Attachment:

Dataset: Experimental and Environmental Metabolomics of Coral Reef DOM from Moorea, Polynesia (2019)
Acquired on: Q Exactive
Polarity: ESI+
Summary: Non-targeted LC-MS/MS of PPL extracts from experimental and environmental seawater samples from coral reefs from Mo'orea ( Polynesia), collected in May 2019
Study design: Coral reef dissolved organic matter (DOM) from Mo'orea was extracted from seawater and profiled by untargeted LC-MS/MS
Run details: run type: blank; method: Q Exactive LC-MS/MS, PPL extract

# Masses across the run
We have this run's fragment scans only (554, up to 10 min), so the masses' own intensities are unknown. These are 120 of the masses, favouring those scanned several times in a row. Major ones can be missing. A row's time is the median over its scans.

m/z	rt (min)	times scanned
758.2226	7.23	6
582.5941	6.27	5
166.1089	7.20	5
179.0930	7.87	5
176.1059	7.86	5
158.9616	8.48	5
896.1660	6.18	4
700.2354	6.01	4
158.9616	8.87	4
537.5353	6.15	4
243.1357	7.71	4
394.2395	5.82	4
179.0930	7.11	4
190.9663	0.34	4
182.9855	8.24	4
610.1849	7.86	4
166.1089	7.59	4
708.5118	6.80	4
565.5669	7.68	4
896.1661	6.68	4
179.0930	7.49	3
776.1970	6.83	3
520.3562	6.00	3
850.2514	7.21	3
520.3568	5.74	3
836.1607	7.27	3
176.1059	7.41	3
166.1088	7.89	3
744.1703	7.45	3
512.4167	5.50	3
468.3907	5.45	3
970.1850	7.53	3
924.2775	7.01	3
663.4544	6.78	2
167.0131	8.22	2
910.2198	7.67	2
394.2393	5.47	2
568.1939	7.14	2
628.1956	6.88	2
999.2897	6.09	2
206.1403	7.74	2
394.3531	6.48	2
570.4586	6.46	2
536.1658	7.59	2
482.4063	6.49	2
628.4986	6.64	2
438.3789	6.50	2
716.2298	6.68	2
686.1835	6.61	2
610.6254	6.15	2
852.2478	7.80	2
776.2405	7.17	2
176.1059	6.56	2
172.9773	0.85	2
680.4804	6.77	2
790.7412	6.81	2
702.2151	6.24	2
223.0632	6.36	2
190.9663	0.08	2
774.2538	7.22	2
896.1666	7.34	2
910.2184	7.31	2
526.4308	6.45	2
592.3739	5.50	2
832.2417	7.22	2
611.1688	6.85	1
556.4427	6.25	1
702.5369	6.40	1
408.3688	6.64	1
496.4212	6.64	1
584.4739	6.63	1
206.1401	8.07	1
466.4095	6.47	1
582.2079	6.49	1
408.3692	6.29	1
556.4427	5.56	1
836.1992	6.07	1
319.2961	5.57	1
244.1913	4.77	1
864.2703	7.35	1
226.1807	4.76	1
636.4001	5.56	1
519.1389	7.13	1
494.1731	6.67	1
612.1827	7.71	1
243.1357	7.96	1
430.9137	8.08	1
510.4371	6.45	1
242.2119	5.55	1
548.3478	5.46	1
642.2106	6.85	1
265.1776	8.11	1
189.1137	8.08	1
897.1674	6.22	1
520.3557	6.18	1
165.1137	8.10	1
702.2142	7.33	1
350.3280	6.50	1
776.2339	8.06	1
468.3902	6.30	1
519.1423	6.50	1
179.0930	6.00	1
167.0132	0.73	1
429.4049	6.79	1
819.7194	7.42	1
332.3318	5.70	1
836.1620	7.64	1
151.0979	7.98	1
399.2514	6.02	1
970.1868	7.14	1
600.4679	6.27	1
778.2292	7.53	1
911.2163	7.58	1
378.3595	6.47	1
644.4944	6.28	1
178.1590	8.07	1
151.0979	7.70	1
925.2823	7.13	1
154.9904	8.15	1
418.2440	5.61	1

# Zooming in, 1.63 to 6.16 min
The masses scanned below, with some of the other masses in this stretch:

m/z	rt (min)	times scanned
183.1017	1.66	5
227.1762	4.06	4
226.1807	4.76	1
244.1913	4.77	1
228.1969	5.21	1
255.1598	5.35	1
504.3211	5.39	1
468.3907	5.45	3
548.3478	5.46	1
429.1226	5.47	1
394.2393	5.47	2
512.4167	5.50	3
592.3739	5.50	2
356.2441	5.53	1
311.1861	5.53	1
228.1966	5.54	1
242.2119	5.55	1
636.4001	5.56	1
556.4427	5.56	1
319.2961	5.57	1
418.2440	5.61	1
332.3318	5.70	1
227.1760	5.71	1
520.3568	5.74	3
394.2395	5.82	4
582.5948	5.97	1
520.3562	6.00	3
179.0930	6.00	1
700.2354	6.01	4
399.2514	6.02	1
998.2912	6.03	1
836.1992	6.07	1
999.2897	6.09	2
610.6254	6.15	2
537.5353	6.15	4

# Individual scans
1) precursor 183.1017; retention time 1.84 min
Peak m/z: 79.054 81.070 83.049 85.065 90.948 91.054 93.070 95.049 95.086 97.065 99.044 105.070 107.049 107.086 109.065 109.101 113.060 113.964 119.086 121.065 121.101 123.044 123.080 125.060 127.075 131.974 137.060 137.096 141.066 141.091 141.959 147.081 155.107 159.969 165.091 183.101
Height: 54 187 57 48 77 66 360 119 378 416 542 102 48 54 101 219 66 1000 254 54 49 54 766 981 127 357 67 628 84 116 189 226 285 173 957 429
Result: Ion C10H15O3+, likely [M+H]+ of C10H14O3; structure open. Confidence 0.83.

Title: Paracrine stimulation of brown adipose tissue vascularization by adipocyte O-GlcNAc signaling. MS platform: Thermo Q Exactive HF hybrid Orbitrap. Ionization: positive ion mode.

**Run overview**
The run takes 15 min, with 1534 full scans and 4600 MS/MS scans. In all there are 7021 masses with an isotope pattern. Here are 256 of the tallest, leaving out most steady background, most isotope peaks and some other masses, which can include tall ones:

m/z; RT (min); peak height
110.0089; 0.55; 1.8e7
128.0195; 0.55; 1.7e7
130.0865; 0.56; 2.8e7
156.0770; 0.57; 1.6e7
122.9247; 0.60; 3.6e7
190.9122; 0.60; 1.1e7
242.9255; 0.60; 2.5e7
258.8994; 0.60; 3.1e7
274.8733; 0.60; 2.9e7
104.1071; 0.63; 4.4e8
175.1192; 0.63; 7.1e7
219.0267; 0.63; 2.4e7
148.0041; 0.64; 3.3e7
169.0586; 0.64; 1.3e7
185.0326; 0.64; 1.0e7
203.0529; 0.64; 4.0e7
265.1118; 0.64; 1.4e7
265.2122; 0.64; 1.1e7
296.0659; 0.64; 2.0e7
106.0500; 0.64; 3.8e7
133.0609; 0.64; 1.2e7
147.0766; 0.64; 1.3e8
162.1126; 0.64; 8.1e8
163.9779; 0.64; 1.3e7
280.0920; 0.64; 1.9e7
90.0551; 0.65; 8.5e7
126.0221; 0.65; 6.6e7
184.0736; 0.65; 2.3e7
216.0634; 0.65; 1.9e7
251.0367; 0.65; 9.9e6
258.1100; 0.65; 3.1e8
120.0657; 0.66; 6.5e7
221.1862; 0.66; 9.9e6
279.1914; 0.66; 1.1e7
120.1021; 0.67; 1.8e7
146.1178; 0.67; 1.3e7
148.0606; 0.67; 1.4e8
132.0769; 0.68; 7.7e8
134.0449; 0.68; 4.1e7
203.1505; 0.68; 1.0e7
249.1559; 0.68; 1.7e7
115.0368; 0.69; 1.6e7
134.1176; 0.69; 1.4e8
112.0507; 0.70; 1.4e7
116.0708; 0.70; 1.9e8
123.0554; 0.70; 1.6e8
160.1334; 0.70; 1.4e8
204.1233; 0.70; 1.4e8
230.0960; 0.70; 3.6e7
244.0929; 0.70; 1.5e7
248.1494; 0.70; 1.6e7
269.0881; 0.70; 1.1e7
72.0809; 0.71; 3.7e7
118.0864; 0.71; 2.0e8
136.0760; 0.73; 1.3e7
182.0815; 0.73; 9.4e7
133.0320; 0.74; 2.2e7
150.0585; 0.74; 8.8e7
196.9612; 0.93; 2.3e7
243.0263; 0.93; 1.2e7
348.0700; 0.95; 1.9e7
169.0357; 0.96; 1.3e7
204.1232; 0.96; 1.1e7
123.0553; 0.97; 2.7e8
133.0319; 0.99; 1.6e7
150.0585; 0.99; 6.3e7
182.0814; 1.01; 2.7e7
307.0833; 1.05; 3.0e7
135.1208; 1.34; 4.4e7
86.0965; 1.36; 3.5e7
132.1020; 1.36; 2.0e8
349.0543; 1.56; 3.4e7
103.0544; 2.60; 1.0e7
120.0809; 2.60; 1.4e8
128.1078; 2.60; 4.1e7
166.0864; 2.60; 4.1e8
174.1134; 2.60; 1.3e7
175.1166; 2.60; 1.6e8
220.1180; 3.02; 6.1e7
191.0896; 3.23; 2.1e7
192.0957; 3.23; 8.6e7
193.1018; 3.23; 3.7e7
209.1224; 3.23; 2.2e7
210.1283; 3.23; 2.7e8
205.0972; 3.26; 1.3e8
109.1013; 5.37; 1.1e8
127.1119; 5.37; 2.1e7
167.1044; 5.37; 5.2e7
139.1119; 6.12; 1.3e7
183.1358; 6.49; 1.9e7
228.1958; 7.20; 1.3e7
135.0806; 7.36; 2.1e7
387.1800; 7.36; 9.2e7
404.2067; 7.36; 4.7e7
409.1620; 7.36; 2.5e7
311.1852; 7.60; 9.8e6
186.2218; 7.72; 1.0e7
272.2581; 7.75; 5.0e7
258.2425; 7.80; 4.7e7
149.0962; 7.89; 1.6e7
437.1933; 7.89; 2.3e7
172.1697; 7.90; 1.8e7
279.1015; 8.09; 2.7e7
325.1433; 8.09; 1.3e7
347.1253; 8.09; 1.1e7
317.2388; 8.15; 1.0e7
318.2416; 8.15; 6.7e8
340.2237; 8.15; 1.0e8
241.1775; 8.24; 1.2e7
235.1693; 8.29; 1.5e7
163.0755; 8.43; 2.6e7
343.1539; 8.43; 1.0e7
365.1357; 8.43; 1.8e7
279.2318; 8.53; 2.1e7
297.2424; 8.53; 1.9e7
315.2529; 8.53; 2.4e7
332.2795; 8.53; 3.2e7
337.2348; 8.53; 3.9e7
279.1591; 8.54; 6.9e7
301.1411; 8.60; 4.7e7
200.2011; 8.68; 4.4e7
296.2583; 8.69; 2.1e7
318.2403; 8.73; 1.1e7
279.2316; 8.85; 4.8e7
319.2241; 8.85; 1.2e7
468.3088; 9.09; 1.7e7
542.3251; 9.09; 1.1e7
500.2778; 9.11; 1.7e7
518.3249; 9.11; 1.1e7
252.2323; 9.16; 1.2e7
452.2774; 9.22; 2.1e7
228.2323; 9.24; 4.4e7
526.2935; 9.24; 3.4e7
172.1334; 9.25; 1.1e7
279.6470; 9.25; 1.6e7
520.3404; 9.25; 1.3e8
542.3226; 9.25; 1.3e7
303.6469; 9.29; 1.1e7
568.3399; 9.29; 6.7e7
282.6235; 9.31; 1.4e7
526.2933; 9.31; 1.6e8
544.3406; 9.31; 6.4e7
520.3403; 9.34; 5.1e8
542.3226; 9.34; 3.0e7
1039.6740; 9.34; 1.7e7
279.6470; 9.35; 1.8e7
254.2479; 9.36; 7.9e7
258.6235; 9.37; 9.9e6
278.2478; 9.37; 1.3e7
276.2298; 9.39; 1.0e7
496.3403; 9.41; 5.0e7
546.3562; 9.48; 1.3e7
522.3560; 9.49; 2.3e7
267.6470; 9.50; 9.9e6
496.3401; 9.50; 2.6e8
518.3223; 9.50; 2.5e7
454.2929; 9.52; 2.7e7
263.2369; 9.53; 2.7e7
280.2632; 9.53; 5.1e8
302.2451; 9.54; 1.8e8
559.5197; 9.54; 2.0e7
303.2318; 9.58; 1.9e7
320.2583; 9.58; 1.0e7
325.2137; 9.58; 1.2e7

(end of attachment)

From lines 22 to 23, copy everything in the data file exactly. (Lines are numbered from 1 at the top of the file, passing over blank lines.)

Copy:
179.0930	7.11	4
190.9663	0.34	4